Through the development of artificial intelligence (AI) in the past few years, Tesla’s Elon Musk has been expressing serious concerns and warnings regarding its negative effects. Tesla and SpaceX CEO Elon Musk is once again sounding a warning note regarding the development of AI. He tweeted recently, “all organizations developing advanced AI should be regulated, including Tesla.”
Musk was responding to a new MIT Technology Review profile of OpenAI, an organization founded in 2015 by Musk, along with Sam Altman, Ilya Sutskever, Greg Brockman, Wojciech Zaremba, and John Schulman. At first, OpenAI was formed as a non-profit backed by US$1 billion in funding from its pooled initial investors, with the aim of pursuing open research into advanced AI with a focus on ensuring it was pursued in the interest of benefiting society, rather than leaving its development in the hands of a small and narrowly-interested few (i.e., for-profit technology companies).
He also responded to a tweet posted back in July about how OpenAI originally billed itself as a nonprofit, but the company is now seeking to license its closed technology. In response, Musk, who was one of the company’s founders but is no longer a part of the company, said that there were “reasonable concerns.”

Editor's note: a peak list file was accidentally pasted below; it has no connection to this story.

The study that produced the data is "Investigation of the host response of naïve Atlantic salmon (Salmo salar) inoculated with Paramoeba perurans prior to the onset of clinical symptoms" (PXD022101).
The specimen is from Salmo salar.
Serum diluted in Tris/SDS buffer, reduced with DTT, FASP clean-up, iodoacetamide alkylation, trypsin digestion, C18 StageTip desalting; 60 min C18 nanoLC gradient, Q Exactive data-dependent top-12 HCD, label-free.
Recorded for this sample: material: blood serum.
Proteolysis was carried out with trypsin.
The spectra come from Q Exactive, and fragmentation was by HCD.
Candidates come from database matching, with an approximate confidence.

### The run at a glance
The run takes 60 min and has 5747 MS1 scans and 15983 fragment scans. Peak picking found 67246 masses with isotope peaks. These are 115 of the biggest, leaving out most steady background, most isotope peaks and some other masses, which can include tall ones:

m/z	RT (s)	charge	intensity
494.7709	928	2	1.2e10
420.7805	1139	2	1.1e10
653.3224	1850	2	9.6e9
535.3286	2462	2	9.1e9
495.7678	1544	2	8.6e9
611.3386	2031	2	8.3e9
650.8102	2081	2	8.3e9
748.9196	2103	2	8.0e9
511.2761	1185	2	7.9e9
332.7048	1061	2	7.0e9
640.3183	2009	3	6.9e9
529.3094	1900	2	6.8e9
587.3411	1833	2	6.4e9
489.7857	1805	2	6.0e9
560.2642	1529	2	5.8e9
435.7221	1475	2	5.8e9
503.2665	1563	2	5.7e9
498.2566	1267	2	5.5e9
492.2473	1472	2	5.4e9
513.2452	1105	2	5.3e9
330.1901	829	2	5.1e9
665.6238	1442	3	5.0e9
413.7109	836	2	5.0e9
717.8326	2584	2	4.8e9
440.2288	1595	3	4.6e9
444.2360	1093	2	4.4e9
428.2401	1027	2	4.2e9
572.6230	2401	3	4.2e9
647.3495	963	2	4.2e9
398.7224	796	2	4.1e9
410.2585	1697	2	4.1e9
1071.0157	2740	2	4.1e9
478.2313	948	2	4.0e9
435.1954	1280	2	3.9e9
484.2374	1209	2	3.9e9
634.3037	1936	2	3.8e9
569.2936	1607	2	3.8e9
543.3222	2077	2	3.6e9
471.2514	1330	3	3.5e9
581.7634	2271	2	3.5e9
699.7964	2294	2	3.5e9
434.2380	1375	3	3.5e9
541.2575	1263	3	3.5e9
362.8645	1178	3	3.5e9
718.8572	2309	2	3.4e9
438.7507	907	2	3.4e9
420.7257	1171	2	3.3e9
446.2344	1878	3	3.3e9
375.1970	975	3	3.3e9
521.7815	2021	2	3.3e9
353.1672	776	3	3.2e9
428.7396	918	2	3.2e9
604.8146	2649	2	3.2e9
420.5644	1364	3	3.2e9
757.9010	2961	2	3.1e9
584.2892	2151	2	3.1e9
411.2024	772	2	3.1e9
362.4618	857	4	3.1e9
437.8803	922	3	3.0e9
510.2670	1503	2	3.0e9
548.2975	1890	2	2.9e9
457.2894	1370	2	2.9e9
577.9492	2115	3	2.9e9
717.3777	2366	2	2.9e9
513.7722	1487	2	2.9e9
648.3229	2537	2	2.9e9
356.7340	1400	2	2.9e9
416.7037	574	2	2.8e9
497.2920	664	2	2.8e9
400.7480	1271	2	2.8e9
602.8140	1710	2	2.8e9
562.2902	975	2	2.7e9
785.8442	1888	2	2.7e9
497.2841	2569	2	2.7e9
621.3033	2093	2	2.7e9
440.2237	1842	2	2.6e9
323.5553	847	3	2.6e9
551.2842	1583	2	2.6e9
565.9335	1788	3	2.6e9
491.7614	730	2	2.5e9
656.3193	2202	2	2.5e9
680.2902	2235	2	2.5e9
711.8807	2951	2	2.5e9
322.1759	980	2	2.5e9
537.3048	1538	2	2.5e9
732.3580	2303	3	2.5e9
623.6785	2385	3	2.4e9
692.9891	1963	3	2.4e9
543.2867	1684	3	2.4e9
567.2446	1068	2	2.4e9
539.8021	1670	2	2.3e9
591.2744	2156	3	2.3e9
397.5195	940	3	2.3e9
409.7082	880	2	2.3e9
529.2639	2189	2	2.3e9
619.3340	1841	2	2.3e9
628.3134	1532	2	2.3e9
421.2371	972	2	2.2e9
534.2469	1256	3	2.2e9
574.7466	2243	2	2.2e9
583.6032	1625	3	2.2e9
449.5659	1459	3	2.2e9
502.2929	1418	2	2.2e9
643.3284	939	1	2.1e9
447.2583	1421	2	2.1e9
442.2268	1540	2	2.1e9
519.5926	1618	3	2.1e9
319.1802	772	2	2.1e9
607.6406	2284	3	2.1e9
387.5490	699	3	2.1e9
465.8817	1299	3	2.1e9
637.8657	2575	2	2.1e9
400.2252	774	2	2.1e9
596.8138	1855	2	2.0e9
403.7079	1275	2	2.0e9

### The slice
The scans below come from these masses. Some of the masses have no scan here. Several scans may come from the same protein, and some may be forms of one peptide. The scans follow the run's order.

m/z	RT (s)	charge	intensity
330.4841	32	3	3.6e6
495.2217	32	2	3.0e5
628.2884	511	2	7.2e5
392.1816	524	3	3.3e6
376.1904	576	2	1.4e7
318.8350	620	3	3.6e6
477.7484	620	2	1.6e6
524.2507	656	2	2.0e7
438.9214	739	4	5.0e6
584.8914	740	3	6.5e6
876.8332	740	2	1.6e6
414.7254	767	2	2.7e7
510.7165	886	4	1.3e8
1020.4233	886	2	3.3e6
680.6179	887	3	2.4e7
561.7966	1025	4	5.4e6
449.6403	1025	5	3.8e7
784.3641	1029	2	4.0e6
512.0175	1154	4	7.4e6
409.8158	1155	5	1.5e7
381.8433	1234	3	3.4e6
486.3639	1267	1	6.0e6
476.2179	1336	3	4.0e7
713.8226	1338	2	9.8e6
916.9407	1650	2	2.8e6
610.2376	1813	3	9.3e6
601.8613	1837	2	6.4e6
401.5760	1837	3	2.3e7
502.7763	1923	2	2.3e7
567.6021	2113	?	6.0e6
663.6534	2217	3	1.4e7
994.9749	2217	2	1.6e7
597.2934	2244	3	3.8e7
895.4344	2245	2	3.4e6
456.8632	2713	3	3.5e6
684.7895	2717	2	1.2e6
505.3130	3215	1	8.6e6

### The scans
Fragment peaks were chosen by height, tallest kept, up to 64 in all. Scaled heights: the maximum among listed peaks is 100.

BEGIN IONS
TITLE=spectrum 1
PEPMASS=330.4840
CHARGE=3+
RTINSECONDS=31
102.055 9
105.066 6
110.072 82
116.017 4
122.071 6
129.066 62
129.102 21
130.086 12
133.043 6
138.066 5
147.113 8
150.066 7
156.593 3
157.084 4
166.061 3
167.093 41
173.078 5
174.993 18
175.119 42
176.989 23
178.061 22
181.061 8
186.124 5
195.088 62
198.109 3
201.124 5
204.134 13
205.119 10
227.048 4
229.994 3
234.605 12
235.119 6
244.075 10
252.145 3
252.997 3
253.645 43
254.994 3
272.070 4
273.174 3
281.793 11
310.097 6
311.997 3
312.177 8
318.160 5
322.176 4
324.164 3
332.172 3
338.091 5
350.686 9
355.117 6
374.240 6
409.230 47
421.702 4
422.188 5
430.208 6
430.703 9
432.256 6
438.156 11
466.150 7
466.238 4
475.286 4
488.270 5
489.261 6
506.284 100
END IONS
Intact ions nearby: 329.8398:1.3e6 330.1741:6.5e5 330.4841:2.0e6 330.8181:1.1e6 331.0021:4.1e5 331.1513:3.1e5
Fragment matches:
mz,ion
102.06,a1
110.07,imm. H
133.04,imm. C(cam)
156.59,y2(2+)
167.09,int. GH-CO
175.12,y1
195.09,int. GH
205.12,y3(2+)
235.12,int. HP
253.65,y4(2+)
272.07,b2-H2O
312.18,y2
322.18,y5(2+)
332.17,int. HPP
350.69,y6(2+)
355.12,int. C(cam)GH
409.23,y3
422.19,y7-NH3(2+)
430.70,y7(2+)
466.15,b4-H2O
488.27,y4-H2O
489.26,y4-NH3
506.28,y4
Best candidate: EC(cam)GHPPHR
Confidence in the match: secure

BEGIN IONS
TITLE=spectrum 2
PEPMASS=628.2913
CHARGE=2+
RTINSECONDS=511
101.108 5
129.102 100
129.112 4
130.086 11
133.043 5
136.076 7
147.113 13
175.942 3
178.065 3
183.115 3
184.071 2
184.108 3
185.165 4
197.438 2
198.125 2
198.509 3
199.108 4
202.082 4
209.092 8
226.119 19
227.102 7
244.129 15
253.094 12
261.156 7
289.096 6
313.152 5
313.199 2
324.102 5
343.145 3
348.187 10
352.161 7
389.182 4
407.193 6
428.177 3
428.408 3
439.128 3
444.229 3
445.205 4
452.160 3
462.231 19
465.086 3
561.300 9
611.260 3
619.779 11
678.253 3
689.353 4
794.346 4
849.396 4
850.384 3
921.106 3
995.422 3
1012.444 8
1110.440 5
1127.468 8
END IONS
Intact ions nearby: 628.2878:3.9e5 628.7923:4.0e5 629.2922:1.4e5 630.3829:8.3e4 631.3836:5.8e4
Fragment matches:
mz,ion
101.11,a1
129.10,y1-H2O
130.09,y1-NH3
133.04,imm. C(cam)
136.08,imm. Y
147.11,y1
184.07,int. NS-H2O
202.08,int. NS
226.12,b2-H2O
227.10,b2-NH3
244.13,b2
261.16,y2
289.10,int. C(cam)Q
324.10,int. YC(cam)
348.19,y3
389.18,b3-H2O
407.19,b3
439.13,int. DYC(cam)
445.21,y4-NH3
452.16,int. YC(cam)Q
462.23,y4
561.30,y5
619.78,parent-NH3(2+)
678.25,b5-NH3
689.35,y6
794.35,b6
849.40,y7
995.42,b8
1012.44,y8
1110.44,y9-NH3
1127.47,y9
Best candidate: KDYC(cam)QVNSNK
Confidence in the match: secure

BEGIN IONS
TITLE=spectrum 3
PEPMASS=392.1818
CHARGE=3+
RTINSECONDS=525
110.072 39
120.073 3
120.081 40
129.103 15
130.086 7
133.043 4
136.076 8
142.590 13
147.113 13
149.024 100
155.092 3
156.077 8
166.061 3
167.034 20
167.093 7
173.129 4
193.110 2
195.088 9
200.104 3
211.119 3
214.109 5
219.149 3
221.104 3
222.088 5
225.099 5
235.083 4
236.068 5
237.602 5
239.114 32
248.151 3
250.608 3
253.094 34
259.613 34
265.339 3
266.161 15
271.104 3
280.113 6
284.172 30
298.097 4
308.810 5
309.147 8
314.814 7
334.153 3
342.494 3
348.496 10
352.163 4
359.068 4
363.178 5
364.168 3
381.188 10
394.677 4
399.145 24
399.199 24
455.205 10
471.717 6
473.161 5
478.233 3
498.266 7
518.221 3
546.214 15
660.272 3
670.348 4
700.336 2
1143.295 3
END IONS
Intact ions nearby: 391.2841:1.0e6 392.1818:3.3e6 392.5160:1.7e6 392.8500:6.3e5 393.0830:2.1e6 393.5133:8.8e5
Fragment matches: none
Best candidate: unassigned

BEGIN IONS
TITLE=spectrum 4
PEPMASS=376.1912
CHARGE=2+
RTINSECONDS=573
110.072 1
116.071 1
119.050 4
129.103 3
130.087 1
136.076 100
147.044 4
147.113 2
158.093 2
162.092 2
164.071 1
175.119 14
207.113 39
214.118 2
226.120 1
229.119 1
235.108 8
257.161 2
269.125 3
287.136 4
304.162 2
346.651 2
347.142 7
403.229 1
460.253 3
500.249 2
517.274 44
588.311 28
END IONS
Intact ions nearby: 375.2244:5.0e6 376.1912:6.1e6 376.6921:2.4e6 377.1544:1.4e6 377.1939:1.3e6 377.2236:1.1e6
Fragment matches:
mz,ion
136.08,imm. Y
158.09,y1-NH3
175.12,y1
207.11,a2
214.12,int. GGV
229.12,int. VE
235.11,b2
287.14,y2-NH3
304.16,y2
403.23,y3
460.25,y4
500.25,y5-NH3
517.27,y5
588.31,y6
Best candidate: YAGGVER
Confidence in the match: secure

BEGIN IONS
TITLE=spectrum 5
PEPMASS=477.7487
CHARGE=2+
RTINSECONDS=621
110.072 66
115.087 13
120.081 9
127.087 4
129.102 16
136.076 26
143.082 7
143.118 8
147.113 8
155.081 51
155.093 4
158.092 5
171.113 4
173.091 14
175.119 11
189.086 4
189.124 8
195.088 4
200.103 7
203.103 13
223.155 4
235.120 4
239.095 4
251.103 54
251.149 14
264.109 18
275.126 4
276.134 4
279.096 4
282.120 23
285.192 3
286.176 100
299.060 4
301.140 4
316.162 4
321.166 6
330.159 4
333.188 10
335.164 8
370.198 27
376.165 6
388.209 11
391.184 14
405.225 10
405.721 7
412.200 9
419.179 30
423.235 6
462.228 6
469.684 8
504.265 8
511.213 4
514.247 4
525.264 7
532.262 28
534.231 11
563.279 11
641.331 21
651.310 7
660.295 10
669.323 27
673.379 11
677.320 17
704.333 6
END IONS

Musk exited the company later, reportedly due to disagreements about the company’s direction.
Back in April, Musk said during an interview at the World Artificial Intelligence Conference in Shanghai, that computers would eventually surpass us in every single way.
“The first thing we should assume is we are very dumb,” Musk said. “We can definitely make things smarter than ourselves.”
Musk pointed to computer programs that allow computers to beat chess champions as well as technology from Neuralink, his own brain interface company that may eventually be able to help people boost their cognitive abilities in some spheres, as examples.
AI is being criticized by others beside Musk, however. Digital rights groups and the American Civil Liberties Union (ACLU) have called for either a complete ban or more transparency in AI technology such as facial recognition software. Even Google’s CEO, Sundar Pichai, has warned of the dangers of AI, calling for more regulation of the technology.
The Tesla and SpaceX CEO has been outspoken about the potential dangers of AI before. During a talk sponsored by South by Southwest in Austin in 2018, Musk talked about the dangers of artificial intelligence.
Moreover, he tweeted in 2014 that it could be “more dangerous than nukes,” and told an audience at an MIT Aeronautics and Astronautics symposium that year that AI was “our biggest existential threat,” and humanity needs to be extremely careful. He quoted, “With artificial intelligence, we are summoning the demon. In all those stories where there’s the guy with the pentagram and the holy water, it’s like yeah he’s sure he can control the demon. Didn’t work out.”
However, not all his Big Tech contemporaries agree. Facebook’s chief AI scientist Yann LeCun described his call for prompt AI regulation “nuts,” while Mark Zuckerberg said his comments on the risks of the tech were “pretty irresponsible”. Musk responded by saying the Facebook founder’s “understanding of the subject is limited.”